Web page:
Root rot is the ultimate effect of prolonged exposure to damp circumstances, and the death of a Jewel orchid is the most common outcome. When looking for signs of root rot, it’s important to keep in mind that the disease can have symptoms that are similar to those of water stress.

Soggy circumstances first give an excess of water, resulting in broad leaf yellowing and, in some cases, indications of leaf edema. Water deficit, however, sets up as the roots begin to fight and die and can no longer supply the plant with water. Leaf curling, browning at the leaf tips, and sagging may then become more widespread.

Root rot can be diagnosed by considering not just one, but all of these signs and the developing circumstances together.

With care, remove the Jewel orchid from its pot and examine the roots if you suspect it has root rot. Black or brown in color, soft and mushy in texture, and easily broken, rotten roots can have a foul odor. If the condition is not too serious, you can try repotting the plant in a new container with new potting soil.

**Keep in mind that even if you catch root rot in your Jewel orchids early, it will take them several months to recover.

Root-Rot

Jewel Orchid Leaves Turning Brown

Leaves of Jewel orchids typically turn brown for two reasons: leaf scorch from too much sunlight, and old leaves dying off. Low humidity, watering issues, too much fertilizer, pests, or poor water quality are some of the other potential causes of brown spots or browning leaf tips.

Orchids in the jewel family prefer indirect, strong light to the full sun, which will quickly scorch them. Observe your plant throughout the day to see how much light it is receiving. Keep in mind that one room’s lighting needs may fluctuate from dim in the winter to bright in the summer. It’s possible that you’ll need to move your Jewel orchid around during the year to give it the best lighting conditions.

Jewel-Orchid-Leaves-Turning-Brown

Acclimation

Jewel orchids are extremely sensitive to changes in their environment. It could take several weeks, or even months, for your plant to adjust to its new environment after you bring it home from the nursery. It’s possible that, even with perfect care, the plant’s leaves will start to deteriorate around this time.

The key to acclimatization is to remain calm. Just make sure the growing circumstances are ideal by consulting my care guide for Jewel orchids. The next step is to be patient and wait for your plant to begin producing fresh, healthy growth.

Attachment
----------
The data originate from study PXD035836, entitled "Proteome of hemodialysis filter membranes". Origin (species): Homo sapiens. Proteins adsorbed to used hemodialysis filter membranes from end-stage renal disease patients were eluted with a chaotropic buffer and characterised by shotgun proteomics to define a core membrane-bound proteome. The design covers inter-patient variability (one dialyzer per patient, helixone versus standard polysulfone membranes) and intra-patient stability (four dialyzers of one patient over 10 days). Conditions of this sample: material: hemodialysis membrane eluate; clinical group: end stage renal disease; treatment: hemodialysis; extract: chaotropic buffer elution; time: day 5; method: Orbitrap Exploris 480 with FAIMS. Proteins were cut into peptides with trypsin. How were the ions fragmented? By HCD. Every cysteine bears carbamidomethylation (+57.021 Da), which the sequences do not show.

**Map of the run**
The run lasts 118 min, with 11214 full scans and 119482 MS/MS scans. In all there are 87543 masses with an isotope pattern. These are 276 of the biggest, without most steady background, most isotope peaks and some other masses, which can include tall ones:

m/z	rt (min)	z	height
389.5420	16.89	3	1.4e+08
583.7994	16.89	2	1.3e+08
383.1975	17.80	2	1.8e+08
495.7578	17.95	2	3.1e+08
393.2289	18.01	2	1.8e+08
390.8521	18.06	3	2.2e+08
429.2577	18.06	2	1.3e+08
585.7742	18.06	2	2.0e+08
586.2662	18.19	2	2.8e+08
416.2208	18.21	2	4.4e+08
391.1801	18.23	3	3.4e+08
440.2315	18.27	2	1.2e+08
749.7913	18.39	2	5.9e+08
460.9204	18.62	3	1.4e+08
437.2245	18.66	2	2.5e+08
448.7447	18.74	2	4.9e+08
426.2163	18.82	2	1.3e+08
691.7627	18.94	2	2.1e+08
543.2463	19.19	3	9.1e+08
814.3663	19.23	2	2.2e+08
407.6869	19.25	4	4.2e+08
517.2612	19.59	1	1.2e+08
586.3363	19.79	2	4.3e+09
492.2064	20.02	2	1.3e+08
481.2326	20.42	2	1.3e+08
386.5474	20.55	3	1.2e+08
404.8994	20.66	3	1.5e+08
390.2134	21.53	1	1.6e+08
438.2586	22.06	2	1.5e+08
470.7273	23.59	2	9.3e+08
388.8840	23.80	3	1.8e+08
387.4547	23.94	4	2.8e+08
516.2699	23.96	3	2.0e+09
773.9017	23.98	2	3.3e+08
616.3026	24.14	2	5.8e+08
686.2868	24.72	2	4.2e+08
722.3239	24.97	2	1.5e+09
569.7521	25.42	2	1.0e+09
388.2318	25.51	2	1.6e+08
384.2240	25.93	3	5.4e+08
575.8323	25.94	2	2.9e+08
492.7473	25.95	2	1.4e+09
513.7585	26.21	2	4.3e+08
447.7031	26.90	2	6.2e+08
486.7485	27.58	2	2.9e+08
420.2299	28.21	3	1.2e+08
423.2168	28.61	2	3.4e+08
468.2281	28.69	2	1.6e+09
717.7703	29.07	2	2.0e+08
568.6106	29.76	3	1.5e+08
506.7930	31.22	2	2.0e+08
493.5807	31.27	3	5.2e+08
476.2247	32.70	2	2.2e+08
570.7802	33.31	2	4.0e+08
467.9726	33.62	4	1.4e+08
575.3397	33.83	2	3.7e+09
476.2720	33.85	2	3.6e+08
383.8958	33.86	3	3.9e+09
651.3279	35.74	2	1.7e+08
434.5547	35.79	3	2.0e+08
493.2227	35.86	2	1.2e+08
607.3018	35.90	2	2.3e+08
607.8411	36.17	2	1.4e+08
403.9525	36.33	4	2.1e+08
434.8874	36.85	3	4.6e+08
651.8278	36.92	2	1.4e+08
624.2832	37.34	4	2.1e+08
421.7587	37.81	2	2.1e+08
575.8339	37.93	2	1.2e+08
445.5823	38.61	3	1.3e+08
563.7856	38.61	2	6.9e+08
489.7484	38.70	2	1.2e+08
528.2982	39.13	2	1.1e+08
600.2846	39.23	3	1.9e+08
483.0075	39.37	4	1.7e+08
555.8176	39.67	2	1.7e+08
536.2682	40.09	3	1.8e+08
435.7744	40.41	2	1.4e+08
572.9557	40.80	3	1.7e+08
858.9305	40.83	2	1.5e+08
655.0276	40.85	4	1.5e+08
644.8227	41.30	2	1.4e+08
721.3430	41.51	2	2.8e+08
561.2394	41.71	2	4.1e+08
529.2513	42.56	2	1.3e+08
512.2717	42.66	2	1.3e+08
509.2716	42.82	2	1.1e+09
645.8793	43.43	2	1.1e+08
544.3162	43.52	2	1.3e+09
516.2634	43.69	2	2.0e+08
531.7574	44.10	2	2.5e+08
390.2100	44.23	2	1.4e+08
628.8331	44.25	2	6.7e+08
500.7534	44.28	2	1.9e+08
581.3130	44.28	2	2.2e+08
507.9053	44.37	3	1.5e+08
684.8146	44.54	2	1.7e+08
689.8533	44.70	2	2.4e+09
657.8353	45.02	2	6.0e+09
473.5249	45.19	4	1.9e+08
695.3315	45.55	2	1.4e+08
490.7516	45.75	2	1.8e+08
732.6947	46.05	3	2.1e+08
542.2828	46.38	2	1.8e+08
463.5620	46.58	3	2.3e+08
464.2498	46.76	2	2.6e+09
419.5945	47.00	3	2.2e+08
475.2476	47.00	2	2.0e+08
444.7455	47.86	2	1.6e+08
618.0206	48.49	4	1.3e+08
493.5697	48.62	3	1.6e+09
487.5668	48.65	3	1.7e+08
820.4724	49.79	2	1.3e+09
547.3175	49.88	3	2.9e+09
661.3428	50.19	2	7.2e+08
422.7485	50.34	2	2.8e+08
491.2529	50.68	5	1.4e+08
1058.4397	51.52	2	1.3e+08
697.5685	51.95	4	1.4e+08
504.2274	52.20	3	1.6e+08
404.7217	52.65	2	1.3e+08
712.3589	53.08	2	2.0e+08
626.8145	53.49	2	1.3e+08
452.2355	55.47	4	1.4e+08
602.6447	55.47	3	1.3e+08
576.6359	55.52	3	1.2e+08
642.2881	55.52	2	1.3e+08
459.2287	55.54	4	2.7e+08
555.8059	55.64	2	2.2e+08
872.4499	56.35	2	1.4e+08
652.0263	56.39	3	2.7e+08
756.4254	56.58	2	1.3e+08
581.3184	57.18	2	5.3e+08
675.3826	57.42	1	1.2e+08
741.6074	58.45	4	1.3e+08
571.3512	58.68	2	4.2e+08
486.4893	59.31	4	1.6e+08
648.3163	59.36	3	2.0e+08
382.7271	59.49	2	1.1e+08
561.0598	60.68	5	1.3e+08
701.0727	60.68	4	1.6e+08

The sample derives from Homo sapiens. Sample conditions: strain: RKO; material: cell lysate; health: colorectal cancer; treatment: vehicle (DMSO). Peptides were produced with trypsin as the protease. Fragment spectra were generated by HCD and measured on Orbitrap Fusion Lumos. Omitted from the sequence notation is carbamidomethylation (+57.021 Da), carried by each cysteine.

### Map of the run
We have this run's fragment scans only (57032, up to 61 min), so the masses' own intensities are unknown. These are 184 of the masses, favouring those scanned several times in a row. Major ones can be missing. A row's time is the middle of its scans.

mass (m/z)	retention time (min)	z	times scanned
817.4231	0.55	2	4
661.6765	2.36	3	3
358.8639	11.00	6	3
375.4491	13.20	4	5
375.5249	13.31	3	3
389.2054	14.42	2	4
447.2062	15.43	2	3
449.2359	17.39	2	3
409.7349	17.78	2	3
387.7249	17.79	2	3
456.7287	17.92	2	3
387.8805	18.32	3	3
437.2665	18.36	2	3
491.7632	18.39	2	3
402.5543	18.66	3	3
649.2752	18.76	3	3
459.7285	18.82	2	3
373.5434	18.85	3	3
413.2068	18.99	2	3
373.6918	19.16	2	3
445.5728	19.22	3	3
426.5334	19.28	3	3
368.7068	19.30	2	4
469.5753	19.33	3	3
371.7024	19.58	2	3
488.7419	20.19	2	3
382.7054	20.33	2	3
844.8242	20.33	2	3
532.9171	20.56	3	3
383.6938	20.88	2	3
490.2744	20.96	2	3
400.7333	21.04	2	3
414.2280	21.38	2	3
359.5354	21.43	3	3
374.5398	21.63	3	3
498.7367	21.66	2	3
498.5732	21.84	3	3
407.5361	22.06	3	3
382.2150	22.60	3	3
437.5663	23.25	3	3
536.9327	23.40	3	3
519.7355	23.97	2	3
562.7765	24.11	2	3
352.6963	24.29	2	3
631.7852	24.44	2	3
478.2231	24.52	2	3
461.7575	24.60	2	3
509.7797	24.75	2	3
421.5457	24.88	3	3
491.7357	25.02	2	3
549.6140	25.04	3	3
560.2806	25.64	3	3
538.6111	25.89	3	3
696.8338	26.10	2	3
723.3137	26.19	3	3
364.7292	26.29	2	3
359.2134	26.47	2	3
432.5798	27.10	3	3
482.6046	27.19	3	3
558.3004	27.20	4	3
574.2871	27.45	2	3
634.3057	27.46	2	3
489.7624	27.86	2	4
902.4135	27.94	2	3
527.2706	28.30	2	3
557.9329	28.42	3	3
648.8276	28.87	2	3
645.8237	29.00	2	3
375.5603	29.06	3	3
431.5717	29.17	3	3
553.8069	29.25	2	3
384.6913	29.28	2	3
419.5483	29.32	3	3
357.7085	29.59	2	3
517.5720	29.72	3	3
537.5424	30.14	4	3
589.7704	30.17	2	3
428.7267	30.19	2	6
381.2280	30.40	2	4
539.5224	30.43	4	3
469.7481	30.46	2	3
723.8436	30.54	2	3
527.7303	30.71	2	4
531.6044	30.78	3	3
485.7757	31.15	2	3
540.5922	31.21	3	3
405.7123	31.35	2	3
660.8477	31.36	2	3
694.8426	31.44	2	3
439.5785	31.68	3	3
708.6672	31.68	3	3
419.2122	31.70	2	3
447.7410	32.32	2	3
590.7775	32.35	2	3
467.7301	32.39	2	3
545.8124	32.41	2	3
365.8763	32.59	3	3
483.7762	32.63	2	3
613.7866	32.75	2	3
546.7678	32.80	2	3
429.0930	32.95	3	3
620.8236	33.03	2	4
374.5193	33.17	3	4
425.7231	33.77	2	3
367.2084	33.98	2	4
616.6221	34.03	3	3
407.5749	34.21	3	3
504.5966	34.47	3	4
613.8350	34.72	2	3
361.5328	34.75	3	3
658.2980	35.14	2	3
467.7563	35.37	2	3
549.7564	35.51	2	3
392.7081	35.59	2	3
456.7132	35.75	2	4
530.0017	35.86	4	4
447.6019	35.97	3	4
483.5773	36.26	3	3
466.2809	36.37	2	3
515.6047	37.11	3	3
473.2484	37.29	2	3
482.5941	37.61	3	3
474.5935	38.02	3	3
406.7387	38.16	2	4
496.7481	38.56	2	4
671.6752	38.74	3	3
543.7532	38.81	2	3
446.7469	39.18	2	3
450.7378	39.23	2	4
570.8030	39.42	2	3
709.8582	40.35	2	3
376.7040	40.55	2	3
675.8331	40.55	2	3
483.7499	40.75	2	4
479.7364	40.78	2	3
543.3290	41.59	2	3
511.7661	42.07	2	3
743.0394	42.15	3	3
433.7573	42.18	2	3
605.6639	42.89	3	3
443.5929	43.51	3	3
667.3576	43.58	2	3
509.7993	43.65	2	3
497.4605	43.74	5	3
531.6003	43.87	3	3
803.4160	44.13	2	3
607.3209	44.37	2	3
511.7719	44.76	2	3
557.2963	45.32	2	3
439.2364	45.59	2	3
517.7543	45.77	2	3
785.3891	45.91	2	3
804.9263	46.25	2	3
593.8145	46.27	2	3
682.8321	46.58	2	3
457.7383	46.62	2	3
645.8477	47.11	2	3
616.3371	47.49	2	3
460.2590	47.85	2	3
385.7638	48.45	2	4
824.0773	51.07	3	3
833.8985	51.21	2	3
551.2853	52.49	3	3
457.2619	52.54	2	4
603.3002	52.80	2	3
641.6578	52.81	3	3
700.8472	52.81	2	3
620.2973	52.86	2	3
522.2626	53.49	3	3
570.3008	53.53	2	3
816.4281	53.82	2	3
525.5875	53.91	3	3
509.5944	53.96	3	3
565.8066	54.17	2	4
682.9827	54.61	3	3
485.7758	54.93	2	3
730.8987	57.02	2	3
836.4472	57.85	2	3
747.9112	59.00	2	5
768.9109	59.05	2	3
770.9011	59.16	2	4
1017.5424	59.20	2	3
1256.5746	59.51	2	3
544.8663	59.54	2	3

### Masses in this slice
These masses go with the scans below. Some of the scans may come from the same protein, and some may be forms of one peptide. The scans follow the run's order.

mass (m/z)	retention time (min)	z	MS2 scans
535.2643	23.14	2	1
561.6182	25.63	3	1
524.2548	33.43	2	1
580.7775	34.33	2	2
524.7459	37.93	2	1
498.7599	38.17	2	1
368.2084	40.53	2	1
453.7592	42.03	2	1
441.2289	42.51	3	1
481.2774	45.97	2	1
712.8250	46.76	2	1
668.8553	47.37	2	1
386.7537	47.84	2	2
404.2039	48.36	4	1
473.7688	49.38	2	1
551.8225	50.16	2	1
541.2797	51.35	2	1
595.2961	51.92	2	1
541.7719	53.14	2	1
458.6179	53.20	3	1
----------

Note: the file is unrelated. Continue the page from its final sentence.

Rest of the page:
Jewel-Orchid

Jewel Orchid Damage In Transit

Don’t forget that accidents happen on the road and that receiving damaged goods can be a major letdown. Damaged leaves are still beneficial to the plant and should not be removed unless absolutely necessary. If you give your plant the attention and care it needs, it will quickly send forth new, healthy leaves to replace the ones you’ve lost.

Jewel-Orchid-Damage-In-Transit

Jewel Orchid Drooping

Inadequate watering is the most typical reason for a Jewel orchid to droop. You’ll need to do some detective work to figure out if your plant is suffering from root rot because of too much water, or if it’s just underwatered.

It’s important to remember that Jewel orchids naturally exhibit a sagging, creeping growth pattern, so you should double-check that your plant is genuinely sick before taking any harsh measures.

Jewel-Orchid-Drooping

Overfertilizing

When your Jewel orchid receives too much fertilizer, the leaves may wilt and turn brown at the margins or in areas. To maintain their beauty, jewel orchids require minimal fertilization. Before concluding that overfertilization is to blame for brown areas, rule out other possible causes like too much sun, too little humidity, or pests.

Fertilize your Jewel orchids every 3 to 4 weeks in the spring and summer. ou can dilute a balanced, water-soluble fertilizer to only a quarter the strength you would normally use on other plants. This lessens the possibility of wasting fertilizer on your plant.

In addition, it is recommended that you regularly flush the potting medium with plenty of water to remove any excess fertilizer salts.

Overfertilizing

Jewel Orchid Pests

Spider mites, fungus gnats, mealybugs, and thrips are the most typical enemies of Jewel orchids. Even if your jewel orchids do fall victim to pests, the likelihood of that happening is low if you provide them with enough care. Each time you water your plant, inspect it thoroughly for pests, and take immediate action if you find any.

How to handle pest problems:

  • Remove your plant from the vicinity of other plants immediately.
  • Exterminate any bugs you find by rinsing or picking them off by hand
  • Insecticide should be sprayed on the soil and the entire plant.
  • Keep up the treatment schedule of once every 7-14 days for a few weeks until you can say for certain that all pests have been exterminated.
  • Carefully reposition your plant where it normally would live.
fungus-gnats
Fungus gnats